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Ben Sless18:02:05

I just had a weird idea - membrane's effect handling model can be used to write any sort of event driven program, where the state is just that of an event. why shouldn't I be able to run backend programs with it? I can write pure code and specify handlers when I start it up. Is this most of the way solution to dynamic algebraic effects in Clojure?


I wish it were!


I was thinking along those lines after reading and learning a bit about algebraic effects;cid=C03RZGPG3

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At best, membrane's effect handling is an accidental algebraic effect system. It's on my todo list to learn more about algebraic effects. My bet is that there's lots of good ideas to pilfer.

Ben Sless19:02:04

I though some time ago of a model similar to membrane's intents, where side effects are represented inn data form, you call a universal handler which passes it off to the proper executor and side effect, but how does the result return? You have to specify who's called when you complete with the previous state and side effect result You either do it as a continuation or a membrane like on handler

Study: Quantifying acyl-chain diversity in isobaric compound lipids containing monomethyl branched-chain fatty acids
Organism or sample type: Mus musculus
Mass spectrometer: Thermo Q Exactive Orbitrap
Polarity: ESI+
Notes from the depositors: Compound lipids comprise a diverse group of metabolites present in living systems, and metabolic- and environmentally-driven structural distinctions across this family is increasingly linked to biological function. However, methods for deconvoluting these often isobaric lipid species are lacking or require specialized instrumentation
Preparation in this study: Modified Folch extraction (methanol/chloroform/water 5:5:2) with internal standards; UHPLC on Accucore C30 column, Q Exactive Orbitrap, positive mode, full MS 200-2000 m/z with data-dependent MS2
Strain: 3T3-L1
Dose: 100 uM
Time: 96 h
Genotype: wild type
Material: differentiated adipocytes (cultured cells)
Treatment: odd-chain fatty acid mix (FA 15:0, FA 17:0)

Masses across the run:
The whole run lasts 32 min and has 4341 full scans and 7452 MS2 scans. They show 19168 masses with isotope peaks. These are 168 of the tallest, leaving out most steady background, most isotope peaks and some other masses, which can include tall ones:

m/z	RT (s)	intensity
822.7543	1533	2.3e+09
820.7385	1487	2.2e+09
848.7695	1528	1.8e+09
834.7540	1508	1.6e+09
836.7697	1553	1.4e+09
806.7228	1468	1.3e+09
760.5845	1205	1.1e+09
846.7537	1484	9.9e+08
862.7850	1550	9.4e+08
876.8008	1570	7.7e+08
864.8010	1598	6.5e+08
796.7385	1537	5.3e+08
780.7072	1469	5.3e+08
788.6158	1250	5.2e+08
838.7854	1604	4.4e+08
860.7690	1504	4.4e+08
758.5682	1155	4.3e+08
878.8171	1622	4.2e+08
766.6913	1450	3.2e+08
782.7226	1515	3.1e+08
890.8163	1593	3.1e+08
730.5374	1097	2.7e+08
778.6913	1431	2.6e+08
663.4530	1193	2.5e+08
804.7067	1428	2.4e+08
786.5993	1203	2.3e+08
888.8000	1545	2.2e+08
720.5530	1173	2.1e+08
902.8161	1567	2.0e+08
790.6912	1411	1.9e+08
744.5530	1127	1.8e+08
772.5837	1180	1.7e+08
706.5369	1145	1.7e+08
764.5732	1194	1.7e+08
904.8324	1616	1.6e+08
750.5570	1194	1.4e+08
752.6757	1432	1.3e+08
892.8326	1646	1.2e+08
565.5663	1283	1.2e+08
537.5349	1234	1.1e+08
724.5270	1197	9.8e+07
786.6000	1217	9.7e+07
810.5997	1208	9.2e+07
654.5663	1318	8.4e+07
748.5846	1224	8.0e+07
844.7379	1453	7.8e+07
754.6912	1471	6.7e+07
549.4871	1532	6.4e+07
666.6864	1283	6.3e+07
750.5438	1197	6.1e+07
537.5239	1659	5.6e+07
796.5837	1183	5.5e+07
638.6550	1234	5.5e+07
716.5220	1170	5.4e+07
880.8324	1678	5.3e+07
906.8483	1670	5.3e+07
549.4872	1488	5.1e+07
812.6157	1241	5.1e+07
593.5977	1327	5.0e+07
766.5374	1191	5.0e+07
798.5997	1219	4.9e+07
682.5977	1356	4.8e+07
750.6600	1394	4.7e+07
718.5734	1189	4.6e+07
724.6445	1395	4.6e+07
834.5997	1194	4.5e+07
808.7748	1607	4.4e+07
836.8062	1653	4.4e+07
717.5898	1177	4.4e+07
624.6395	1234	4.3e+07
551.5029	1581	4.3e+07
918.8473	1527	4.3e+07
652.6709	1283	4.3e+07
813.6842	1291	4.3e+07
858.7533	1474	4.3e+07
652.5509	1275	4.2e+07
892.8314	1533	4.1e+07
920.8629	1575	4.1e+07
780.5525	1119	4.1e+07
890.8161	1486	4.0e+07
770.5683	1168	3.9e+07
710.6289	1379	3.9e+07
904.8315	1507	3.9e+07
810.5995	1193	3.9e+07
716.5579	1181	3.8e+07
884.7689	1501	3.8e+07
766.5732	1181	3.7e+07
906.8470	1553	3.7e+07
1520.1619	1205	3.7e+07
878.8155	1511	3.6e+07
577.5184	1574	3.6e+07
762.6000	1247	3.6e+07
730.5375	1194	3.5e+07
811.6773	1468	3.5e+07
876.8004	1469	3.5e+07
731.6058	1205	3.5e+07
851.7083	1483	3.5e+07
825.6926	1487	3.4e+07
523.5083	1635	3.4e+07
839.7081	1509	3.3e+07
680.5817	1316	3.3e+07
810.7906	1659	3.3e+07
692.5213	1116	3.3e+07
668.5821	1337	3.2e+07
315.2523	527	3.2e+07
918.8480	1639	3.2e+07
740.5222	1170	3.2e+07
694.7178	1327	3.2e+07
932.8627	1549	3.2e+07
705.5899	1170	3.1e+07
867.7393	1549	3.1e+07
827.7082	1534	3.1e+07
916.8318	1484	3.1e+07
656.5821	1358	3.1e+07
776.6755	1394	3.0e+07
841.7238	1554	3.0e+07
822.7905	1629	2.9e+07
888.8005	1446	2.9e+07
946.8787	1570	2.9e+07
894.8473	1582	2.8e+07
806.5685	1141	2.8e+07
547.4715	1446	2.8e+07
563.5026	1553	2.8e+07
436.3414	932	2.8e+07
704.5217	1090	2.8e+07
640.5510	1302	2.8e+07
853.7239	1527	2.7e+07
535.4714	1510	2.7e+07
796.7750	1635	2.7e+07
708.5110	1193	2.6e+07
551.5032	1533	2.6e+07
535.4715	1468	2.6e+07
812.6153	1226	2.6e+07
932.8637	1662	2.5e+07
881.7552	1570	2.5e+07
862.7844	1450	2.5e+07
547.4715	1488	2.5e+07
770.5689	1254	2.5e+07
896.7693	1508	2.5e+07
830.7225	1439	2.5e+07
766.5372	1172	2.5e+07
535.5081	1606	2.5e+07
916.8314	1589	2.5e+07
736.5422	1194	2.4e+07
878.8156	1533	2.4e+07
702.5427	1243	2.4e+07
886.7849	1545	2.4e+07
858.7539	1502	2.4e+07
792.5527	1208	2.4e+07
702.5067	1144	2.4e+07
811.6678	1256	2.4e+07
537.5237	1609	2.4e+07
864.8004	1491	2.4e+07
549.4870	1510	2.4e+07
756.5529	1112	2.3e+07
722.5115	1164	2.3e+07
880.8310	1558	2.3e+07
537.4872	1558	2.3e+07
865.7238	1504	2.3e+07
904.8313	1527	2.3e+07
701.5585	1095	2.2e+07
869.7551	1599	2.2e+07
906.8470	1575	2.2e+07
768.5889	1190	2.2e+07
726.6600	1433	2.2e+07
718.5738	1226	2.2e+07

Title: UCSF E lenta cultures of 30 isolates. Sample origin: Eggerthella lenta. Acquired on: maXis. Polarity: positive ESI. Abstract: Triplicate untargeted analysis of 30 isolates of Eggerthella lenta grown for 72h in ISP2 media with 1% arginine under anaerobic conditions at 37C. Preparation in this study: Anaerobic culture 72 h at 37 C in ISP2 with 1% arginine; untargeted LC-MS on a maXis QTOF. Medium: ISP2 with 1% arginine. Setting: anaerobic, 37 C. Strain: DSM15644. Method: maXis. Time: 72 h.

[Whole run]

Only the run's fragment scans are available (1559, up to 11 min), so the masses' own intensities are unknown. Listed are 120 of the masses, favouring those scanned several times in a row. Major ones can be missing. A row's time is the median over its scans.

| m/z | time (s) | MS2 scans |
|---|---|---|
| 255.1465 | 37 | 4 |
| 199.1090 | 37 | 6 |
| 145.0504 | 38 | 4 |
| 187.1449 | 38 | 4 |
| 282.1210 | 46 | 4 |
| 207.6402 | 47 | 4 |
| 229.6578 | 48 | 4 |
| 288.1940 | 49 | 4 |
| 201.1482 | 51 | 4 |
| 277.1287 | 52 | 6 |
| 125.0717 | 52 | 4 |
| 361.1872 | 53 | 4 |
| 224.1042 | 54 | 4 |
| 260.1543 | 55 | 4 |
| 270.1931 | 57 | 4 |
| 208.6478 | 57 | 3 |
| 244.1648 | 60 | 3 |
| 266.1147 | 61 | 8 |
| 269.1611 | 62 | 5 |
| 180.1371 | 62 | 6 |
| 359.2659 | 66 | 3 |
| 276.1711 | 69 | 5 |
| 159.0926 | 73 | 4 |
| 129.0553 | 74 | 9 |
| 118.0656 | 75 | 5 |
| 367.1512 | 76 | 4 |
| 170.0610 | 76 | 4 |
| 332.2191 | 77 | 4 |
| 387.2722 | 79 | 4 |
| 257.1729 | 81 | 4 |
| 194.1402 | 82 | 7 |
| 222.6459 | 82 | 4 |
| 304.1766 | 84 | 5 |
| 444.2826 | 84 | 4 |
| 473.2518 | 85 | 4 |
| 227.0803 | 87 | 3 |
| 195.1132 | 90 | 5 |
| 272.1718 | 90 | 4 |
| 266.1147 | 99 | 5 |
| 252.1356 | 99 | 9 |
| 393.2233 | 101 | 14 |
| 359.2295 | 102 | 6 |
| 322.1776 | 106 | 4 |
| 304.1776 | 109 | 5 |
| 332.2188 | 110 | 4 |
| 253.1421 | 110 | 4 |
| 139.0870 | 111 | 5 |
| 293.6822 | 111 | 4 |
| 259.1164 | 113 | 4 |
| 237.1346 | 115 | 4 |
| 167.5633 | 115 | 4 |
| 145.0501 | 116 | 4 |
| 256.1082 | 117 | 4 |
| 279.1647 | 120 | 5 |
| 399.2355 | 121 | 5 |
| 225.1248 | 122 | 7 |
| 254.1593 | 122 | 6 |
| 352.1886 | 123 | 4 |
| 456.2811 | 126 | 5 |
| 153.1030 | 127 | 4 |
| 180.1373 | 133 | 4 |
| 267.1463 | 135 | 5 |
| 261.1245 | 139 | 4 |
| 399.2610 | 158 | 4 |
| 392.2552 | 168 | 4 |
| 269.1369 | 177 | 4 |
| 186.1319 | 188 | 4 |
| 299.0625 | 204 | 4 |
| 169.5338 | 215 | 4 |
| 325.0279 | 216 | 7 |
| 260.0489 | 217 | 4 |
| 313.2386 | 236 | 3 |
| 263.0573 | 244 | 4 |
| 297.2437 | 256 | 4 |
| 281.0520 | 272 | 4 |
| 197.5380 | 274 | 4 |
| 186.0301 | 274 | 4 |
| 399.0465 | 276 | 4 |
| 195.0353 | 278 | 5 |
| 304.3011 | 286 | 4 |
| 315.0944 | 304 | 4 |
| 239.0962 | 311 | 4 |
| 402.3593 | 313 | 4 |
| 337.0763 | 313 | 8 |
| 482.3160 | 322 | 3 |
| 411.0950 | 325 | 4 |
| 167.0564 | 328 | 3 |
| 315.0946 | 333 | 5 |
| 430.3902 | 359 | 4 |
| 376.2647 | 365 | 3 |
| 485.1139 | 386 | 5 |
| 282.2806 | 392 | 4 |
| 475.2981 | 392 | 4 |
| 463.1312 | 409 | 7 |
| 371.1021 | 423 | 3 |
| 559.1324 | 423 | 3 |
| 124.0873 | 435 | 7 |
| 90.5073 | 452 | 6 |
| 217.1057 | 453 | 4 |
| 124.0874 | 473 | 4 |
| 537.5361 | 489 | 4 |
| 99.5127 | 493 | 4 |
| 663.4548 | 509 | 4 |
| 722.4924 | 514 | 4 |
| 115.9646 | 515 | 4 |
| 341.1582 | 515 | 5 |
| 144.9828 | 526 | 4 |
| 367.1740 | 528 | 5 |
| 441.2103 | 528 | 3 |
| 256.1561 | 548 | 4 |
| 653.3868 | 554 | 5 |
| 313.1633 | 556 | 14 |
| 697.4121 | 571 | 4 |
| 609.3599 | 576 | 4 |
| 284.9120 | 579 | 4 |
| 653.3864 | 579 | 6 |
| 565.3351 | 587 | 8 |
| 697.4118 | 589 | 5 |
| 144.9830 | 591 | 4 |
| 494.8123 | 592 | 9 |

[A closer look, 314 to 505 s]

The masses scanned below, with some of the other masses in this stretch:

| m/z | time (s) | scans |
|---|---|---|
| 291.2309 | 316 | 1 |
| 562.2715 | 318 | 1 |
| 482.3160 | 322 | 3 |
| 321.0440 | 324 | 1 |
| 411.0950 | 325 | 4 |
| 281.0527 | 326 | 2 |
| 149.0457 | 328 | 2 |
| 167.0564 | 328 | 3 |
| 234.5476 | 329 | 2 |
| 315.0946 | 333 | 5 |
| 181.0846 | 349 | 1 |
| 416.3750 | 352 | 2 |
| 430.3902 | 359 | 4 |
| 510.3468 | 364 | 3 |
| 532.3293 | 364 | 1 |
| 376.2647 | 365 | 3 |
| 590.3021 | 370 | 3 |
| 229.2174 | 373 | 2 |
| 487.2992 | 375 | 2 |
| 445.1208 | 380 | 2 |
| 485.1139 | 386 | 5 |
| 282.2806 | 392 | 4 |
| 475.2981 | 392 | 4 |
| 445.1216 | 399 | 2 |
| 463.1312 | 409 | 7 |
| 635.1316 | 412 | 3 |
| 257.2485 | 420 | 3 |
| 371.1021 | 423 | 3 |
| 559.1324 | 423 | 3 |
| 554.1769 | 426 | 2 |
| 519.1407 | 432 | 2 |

I think fulcro does a good job of expressing that these intents/effects actually are mini-programs and the effect handler is a mini-interpreter. There's issues where you start bing able to represent intents that have programming constructs like conditional-branching.

Ben Sless19:02:55

That can be solved in the continuation, no? You specify what function gets called next, it does the branching, then produces another intent after a fork, no? My inspiration was actually how servers work, specifically ngnix 🙂


There's still some open questions that I don't have a good answer for: • can effects rebind other effects before calling them • should we just be using something like vars and namespaces? • I like the idea of saying: "run this UI with this refied set of effects." There's a longer list, but that's what I remember from the top of my head.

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> You specify what function gets called next, it does the branching Membrane's effects does a minimal version of this where every effect has an implicit dispatch! argument.


Is branching handled by the "effects system" or does it somehow reuse the execution and eval provided by clojure?


One interesting idea views can be almost completely datafied, except for the event/effect handlers. If it were possible to have those specified with instructions similar to llvm, then you compile whole user interfaces to any target language.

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Ben Sless19:02:50

Let's say every sequence of intents has to specify a continuation that takes all the results and the previous state That continuation is just a function, and it could do the logic, branch, then call the handler with the right intent

Ben Sless19:02:06

sort of like

[[:get-from-db arg1 arg2] next-f]
Then f roughtly
(if (failed? result) (emit [[:get-from-db ,,]]) (emit [[:do-more]])

Ben Sless19:02:27

even stuff like retries can be seen that way